Dear Diary,


I spent years focusing on what was wrong with my days and the things I failed to accomplish. I constantly wondered what it was that I needed to change about myself. After all, society solely focused on what needed fixing and the challenges of life. This was a thought that had been ingrained in me incredibly early on and I did not believe otherwise until a few years ago.


Let me give you some context to see if you can relate in any way. When I attended job interviews in the past, recruiters were always quick to ask:

“What are your personal qualities?”, “What are your strengths?”, “What makes you, YOU?”.


All I can remember is sitting in my chair stone-faced, feeling like I had not responded for hours when in reality, only a few seconds had gone by. I was never able to say something positive about myself in response. It was not because I lacked self-confidence. It was merely because I did not know an answer! I was unaware of what I stood for and the strengths that defined me. But rather, I very clearly knew about all the things that were wrong with me and all the things that needed improving. This did not sit well with me as I am a very optimistic person deep down. I was able to see the good in everyone except myself.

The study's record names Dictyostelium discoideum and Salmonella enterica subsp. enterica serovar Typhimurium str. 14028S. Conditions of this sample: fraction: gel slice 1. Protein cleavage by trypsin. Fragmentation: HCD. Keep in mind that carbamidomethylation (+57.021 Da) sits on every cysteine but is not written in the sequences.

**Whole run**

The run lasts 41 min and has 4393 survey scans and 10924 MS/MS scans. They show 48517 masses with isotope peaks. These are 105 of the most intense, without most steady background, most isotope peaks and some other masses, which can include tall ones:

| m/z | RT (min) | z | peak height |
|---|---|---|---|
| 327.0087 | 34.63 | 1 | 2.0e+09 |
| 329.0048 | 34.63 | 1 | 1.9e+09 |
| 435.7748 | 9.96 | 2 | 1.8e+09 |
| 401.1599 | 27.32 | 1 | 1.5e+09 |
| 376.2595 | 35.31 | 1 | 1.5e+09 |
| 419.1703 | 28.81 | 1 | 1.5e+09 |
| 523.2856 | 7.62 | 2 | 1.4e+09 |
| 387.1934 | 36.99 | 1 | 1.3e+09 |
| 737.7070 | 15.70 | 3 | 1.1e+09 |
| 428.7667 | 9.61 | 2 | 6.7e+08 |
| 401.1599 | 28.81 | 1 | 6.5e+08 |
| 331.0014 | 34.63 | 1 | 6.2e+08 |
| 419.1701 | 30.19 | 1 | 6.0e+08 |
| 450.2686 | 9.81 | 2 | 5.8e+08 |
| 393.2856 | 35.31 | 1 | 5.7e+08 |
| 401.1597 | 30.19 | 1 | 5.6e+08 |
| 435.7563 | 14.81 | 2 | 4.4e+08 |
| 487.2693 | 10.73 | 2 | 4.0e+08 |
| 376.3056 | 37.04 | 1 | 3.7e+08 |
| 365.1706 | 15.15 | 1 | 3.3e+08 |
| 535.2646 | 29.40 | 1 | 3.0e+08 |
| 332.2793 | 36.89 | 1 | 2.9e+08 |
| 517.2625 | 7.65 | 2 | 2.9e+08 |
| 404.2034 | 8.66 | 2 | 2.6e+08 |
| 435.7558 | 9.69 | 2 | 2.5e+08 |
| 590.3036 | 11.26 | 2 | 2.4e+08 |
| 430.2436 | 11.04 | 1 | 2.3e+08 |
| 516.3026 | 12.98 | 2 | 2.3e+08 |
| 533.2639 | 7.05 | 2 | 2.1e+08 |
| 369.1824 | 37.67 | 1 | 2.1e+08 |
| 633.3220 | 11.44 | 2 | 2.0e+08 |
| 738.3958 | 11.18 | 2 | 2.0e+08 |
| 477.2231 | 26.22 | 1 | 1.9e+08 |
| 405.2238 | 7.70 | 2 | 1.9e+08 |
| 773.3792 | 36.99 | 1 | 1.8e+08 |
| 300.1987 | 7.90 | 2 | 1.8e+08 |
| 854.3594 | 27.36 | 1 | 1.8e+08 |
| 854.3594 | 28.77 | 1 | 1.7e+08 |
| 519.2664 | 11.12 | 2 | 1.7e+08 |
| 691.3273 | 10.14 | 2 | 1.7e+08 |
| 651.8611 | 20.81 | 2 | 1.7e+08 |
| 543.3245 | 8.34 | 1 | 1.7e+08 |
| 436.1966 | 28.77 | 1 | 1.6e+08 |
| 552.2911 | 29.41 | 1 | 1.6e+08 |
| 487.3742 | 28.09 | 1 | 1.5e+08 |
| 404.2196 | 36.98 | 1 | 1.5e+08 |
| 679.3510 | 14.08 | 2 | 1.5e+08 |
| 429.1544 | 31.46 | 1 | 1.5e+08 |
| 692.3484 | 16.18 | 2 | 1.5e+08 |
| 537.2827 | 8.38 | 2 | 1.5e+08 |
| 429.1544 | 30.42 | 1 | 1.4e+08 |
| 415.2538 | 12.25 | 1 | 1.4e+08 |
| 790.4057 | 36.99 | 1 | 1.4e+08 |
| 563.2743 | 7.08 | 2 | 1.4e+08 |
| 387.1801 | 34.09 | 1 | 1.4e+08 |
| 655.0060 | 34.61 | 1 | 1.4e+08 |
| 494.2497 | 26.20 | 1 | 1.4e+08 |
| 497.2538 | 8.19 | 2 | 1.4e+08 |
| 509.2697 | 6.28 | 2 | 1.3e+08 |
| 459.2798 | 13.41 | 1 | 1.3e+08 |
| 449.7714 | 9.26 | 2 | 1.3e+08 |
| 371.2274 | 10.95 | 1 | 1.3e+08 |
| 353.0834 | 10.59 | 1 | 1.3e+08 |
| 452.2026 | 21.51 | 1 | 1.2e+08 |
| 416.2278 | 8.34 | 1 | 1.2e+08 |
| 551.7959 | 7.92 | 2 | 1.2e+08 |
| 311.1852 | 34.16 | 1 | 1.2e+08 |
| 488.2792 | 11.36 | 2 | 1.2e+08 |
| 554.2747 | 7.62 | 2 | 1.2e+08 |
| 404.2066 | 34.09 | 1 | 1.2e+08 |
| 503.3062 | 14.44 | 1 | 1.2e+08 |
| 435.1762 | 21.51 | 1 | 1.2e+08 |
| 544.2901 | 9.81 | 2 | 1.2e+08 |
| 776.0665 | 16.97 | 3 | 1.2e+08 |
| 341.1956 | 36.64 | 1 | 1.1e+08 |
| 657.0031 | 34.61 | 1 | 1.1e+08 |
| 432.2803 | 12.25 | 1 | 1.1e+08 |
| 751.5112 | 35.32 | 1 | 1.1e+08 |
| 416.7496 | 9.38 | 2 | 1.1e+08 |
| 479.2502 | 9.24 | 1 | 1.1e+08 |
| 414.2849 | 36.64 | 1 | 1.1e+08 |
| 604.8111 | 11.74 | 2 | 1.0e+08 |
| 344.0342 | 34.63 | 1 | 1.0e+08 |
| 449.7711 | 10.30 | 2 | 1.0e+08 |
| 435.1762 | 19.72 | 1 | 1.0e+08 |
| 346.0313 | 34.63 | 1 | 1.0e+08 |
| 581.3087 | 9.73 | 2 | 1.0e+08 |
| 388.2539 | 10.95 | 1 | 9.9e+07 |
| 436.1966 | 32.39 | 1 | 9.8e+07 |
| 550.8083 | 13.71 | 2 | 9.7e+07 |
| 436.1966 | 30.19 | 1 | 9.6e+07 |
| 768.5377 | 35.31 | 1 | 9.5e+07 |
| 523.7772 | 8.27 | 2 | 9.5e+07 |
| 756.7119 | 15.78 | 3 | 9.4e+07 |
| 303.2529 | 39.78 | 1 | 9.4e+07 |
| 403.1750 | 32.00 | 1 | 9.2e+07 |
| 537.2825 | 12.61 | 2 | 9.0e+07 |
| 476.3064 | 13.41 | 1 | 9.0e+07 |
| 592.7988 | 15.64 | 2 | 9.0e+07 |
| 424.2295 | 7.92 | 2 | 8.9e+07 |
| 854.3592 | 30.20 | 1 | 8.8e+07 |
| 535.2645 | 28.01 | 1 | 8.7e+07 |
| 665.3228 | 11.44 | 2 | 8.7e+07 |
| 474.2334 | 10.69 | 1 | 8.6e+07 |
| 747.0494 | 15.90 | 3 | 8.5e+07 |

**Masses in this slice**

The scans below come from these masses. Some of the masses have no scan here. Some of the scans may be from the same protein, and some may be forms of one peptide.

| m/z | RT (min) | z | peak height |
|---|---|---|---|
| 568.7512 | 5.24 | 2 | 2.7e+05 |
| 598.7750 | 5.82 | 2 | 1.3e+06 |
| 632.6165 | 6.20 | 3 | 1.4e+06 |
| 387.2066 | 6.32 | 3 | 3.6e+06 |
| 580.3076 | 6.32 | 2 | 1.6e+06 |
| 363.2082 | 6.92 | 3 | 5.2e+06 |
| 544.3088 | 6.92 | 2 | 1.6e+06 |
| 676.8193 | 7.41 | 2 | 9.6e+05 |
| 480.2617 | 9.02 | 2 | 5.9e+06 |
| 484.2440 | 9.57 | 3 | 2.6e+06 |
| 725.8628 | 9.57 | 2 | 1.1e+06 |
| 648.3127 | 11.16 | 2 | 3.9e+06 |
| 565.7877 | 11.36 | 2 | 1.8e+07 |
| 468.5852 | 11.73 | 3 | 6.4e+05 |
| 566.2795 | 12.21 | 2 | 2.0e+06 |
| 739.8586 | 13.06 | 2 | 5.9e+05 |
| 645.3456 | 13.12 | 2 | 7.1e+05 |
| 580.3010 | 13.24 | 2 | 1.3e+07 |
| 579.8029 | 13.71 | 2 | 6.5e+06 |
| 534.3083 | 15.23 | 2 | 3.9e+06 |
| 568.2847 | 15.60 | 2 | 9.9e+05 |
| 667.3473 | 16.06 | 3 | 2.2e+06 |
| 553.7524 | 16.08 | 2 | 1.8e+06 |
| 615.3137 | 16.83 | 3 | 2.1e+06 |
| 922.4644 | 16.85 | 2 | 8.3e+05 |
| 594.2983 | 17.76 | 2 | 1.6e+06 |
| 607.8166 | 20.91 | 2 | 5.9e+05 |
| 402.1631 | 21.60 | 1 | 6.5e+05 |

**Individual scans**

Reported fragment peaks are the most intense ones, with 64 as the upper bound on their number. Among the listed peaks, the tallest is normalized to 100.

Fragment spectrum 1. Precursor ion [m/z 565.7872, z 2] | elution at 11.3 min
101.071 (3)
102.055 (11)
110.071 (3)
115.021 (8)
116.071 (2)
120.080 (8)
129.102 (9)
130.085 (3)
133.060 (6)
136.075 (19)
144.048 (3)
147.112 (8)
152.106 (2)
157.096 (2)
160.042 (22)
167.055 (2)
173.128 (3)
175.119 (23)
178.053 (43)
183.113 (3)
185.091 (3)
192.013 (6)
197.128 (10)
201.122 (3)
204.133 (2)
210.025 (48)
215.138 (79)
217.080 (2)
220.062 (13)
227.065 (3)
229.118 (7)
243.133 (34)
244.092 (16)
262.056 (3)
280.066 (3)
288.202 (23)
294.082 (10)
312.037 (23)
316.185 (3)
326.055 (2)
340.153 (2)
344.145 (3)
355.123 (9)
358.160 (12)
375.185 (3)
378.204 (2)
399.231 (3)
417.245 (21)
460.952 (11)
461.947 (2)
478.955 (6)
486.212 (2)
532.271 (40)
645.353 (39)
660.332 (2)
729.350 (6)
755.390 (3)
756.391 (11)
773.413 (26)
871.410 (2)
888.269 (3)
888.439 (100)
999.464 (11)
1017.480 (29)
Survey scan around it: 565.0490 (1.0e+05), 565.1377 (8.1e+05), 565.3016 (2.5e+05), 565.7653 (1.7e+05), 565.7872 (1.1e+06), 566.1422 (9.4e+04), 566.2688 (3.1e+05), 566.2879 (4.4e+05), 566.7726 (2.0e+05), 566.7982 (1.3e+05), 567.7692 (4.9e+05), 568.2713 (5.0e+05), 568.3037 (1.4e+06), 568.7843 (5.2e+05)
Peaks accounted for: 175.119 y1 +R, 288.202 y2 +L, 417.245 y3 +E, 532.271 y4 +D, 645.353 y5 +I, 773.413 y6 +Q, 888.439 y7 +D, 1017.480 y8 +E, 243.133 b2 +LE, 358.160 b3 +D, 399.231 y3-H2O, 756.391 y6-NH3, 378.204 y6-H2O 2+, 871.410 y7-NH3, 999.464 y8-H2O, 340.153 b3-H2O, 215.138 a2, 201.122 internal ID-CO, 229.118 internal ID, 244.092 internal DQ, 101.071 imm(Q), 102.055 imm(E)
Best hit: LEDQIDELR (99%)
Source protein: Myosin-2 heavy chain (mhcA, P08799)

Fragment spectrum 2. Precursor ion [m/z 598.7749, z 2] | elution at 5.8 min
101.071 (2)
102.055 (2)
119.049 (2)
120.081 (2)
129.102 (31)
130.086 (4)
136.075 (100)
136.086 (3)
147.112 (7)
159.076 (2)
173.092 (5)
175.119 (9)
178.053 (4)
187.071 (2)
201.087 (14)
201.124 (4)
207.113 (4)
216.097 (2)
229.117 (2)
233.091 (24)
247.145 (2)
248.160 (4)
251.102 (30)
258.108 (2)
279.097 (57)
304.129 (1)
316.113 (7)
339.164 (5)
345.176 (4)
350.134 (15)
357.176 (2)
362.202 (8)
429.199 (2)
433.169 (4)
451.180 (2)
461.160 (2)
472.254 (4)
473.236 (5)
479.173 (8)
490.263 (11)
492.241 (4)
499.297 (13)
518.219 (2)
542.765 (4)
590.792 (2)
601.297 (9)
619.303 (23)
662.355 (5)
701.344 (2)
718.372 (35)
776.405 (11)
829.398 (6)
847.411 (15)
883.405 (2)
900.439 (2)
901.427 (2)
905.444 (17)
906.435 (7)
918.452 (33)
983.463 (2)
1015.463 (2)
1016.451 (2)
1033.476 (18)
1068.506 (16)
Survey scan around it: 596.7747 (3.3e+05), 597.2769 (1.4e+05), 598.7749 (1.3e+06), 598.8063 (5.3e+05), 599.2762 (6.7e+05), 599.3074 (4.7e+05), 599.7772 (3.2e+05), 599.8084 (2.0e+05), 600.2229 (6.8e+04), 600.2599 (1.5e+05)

Alan Brown says:


And he is so right. We spend our lives getting told that we need to do more. That we are doing things the wrong way. That we are this and that. It is hard to recall our accomplishments when the negatives outnumber them.


I remember the day I got diagnosed with ADHD. I was so excited to read the information I had received concerning my diagnosis. I finally had answers and the eighteen pages that outlined the challenges of ADHD were all hardships I had personally experienced. It was not until I started to strip back the pieces and, as ALAN puts it, “think about things differently” that I was finally able to recognize…




Along with our flaws, we all have strengths that are unique to us and make us who we are. Our strengths enable us to overcome obstacles. After all, it takes sunshine and rain to make a rainbow.

The question is, why are we so focused on the negatives when the positives are numerous? Yes, ADHD is so incredibly challenging; yet, there are several perks to having it as well.


Indie’s Strengths:


It took me a long time to embrace my strengths and naturally begin to believe in them. It required a lot of work and self-affirmation to fully connect with them. I began by looking at what I was good at (performance strengths) and who I was (character strengths). This strategy helped me to formulate a vocabulary for the qualities I have.

After years of believing I was incorrect, ignorant, and worthless, it felt nice to finally start believing in myself, as many people do.


I am…


Most of us find it difficult to believe in our own strengths, let alone uncover them. It can also be a time-consuming process. Allow yourself to embark on the journey nonetheless, as you never know what you may come across. Realizing your finest attributes will help you not only appreciate yourself more but also manage the many challenges that come with ADHD.